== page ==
The part of the Go 1.17 release notes quoted above is really about a change in Go's calling conventions.

This is all hidden from you unless you're programming in assembler or are trying to make bits of code written in different programming languages work together. Even so, it's still interesting to see how the machinery works under the hood.

A Small Program

In order to compare the code the Go compiler generates in 1.16 vs 1.17 we need a simple test program. It doesn't have to do much, just call a function that takes a couple of arguments which then returns a value. Here's the trivial program I came up with:

package main

import "fmt"

func add(i, j int) int {
    return i + j

func main() {
    z := add(22, 33)


In order to see the CPU instructions being generated by the Go compiler we need a disassembler. One tool that can do this is venerable objdump which comes with the GNU binutils suite and may already be installed if you're running Linux. I'll be using objdump in this article.

The Go build pipeline is a little unusual in that it generates a kind of bespoke abstract assembly language before converting this to actual machine specific instructions. This intermediate assembly language can be seen using the go tool objdump command.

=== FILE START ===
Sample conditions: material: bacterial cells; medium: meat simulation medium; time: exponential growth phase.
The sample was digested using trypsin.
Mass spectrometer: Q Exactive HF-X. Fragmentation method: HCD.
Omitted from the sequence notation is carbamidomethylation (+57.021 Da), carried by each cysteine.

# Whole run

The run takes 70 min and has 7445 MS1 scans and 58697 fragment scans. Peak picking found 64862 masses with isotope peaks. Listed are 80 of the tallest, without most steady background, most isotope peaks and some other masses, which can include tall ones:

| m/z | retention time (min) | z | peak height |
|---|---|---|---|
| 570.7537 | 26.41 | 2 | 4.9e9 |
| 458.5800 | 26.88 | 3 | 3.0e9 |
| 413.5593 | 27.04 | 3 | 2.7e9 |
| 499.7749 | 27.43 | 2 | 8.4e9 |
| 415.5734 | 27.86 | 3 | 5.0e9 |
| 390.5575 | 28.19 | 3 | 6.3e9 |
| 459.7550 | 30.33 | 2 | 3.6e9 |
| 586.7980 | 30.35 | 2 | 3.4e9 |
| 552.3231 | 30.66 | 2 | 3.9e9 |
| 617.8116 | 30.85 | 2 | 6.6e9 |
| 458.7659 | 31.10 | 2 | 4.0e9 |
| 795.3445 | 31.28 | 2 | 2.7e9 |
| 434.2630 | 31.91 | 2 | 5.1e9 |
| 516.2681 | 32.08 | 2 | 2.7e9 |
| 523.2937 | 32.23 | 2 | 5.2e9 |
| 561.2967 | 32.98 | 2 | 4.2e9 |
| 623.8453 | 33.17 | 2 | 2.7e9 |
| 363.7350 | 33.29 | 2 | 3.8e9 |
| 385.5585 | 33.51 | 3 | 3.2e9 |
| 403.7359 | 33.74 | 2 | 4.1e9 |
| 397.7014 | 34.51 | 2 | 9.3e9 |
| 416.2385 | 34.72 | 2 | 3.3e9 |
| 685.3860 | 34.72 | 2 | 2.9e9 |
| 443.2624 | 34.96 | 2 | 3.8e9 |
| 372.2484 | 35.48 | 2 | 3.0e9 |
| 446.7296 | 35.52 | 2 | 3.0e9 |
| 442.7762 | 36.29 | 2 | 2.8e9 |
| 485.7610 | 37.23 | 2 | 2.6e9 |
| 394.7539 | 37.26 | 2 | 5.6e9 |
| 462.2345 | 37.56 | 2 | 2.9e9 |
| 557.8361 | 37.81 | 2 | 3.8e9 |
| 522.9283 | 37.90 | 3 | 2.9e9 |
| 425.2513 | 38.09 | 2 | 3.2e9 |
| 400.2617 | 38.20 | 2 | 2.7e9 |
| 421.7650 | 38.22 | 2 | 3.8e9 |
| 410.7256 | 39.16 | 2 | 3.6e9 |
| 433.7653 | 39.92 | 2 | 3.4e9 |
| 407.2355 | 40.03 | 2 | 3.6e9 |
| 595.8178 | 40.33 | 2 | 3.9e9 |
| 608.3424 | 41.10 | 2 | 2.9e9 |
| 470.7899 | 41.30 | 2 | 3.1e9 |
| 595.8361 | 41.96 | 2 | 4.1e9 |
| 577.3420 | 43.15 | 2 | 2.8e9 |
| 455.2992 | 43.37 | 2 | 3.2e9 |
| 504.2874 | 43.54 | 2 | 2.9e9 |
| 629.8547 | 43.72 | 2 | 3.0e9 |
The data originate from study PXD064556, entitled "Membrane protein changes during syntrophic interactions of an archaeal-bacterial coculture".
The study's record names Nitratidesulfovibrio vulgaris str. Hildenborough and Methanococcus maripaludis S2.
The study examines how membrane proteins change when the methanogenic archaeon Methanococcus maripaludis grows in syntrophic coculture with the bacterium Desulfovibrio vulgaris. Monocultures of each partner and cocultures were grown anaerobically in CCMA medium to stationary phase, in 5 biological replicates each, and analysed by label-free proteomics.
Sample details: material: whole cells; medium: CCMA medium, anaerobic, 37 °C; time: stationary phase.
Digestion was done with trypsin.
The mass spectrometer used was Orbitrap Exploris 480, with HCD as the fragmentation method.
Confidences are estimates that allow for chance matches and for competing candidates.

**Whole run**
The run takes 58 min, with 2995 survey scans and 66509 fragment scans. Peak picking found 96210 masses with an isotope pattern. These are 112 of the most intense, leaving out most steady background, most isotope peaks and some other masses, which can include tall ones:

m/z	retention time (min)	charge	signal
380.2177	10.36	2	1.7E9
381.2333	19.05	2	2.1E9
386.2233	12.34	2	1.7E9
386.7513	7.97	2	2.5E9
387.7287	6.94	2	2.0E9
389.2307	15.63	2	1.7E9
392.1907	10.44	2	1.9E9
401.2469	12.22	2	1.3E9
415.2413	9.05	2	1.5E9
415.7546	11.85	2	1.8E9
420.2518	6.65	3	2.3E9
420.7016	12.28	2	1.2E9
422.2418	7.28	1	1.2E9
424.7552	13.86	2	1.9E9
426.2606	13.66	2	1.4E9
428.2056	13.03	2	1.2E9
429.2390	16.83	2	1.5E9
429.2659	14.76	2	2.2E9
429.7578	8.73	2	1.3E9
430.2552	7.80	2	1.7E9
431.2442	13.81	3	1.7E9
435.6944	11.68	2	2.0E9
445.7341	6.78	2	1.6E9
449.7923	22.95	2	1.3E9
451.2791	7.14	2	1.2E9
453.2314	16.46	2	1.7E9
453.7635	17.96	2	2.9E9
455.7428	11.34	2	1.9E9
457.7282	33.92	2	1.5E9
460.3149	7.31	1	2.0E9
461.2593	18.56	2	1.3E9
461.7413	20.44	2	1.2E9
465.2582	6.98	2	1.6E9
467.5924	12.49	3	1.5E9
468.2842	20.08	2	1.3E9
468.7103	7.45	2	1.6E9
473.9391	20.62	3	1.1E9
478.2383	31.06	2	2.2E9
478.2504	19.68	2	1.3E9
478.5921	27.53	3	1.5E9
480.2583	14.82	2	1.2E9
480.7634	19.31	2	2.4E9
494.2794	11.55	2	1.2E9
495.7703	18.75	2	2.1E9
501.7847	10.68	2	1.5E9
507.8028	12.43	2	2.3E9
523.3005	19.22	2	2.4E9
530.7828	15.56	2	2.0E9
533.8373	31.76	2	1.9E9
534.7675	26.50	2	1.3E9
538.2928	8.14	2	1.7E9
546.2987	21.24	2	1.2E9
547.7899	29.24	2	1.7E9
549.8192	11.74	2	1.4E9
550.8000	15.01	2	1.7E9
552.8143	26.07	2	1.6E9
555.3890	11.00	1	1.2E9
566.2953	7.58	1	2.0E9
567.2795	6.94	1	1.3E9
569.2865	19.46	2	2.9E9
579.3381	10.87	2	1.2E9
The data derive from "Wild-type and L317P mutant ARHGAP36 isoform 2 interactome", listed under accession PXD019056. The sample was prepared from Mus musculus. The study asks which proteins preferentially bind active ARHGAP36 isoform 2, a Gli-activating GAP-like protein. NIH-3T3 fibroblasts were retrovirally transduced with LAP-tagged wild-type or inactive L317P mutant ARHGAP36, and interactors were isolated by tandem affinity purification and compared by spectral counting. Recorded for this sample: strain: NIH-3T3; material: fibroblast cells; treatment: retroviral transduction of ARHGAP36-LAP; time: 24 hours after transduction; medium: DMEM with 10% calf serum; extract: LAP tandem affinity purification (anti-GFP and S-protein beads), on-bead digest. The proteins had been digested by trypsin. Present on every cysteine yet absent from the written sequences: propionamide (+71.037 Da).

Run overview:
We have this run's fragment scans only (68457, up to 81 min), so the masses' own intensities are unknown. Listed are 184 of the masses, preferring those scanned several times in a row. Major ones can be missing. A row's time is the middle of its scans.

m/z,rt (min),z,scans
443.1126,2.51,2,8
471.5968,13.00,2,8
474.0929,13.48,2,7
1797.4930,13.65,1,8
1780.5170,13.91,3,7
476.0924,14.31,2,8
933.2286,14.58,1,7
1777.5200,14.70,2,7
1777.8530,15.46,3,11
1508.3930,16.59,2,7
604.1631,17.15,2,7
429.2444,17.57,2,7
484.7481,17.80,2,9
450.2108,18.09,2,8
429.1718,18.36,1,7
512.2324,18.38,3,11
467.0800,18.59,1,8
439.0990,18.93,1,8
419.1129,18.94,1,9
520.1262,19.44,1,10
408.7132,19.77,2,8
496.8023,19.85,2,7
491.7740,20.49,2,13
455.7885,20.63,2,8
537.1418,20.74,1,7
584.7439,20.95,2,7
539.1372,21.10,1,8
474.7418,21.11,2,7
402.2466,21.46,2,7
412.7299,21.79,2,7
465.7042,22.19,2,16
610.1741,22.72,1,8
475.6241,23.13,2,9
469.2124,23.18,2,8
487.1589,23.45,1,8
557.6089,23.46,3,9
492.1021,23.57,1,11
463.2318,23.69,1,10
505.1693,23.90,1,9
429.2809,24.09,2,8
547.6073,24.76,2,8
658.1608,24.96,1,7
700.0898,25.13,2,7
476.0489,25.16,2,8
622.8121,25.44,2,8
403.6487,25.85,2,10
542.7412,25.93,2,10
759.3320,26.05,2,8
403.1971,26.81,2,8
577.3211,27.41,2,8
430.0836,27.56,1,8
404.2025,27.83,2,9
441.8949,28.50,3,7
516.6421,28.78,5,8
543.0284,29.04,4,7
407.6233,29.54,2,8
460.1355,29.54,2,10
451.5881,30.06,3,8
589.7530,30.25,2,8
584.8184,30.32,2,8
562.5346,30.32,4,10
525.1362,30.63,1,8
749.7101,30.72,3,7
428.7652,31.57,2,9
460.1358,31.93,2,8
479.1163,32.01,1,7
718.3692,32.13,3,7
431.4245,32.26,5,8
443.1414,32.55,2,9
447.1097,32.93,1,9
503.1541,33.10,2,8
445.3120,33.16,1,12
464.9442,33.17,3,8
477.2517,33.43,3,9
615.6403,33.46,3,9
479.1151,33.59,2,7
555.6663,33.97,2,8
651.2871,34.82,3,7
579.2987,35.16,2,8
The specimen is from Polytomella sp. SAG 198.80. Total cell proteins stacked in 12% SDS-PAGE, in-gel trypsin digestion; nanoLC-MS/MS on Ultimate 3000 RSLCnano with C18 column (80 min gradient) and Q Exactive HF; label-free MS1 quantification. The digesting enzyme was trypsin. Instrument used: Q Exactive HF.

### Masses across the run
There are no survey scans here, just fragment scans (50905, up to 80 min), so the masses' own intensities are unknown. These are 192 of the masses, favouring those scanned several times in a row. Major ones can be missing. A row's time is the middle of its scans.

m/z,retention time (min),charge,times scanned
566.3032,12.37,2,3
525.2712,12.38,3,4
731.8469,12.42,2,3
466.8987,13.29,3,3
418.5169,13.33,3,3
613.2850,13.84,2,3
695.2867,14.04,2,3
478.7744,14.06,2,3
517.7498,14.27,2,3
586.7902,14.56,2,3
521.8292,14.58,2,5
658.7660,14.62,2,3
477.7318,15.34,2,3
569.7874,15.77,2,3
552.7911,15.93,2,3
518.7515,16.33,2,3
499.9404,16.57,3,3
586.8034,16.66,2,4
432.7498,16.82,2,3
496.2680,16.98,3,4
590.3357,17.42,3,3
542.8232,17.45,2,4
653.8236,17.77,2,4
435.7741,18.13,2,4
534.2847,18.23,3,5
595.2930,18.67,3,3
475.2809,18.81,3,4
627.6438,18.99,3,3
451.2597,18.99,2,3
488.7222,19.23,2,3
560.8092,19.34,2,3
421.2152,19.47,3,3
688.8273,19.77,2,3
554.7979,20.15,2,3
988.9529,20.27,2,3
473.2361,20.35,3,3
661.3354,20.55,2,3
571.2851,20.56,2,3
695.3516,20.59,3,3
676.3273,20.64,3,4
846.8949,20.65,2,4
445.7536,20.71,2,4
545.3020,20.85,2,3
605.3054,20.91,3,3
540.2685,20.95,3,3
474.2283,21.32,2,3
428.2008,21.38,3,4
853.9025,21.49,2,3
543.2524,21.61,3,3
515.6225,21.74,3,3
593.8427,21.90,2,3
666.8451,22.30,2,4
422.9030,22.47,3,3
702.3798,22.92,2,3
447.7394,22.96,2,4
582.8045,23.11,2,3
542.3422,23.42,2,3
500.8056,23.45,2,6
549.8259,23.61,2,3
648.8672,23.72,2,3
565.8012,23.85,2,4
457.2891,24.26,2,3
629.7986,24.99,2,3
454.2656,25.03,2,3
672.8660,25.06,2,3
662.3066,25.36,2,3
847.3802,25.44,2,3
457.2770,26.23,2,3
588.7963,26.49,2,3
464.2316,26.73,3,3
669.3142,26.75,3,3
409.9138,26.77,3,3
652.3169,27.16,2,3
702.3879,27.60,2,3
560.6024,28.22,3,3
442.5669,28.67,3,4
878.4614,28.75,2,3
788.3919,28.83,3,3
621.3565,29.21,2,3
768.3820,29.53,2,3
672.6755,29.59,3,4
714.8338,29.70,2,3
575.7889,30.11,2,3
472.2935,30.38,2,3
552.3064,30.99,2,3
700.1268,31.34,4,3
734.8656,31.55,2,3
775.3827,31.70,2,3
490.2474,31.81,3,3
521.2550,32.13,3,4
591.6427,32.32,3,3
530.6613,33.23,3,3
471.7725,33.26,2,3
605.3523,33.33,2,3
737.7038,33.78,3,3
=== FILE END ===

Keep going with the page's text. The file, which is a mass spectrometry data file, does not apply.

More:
It's tempting to use this output for our exploration here but this intermediate assembly language isn't necessarily a direct representation of the machine code that will be generated for a given platform. For this reason I've chosen to stick with objdump.

Go 1.16's Output

Let's take a look at the output from Go 1.16 which we expect to be using stack based calling. First let's build the binary using Go 1.16 and make sure it works:

$ go1.16.10 build -o prog-116 ./main.go
$ ./prog-116
My Linux distro already had Go 1.17.3 installed and I used the approach described in the official docs for installing Go 1.16.10.

Great! Now lets disassemble it to see the generated instructions:

$ objdump -d prog-116 > prog-116.asm

The first thing I noticed is that there's quite of lot of code:

$ wc -l prog-116.asm
164670 prog-116.asm

That's a lot of instructions for such a small program but this is because every Go program includes the Go runtime which is a non-trivial amount of software for scheduling goroutines and providing all the conveniences we expect as Go developers. Fortunately for us, the instructions directly relating to the code in our test program are right at the bottom:

(I'm omitting the offsets and raw bytes that objdump normally provides for clarity; also some of Go's setup code)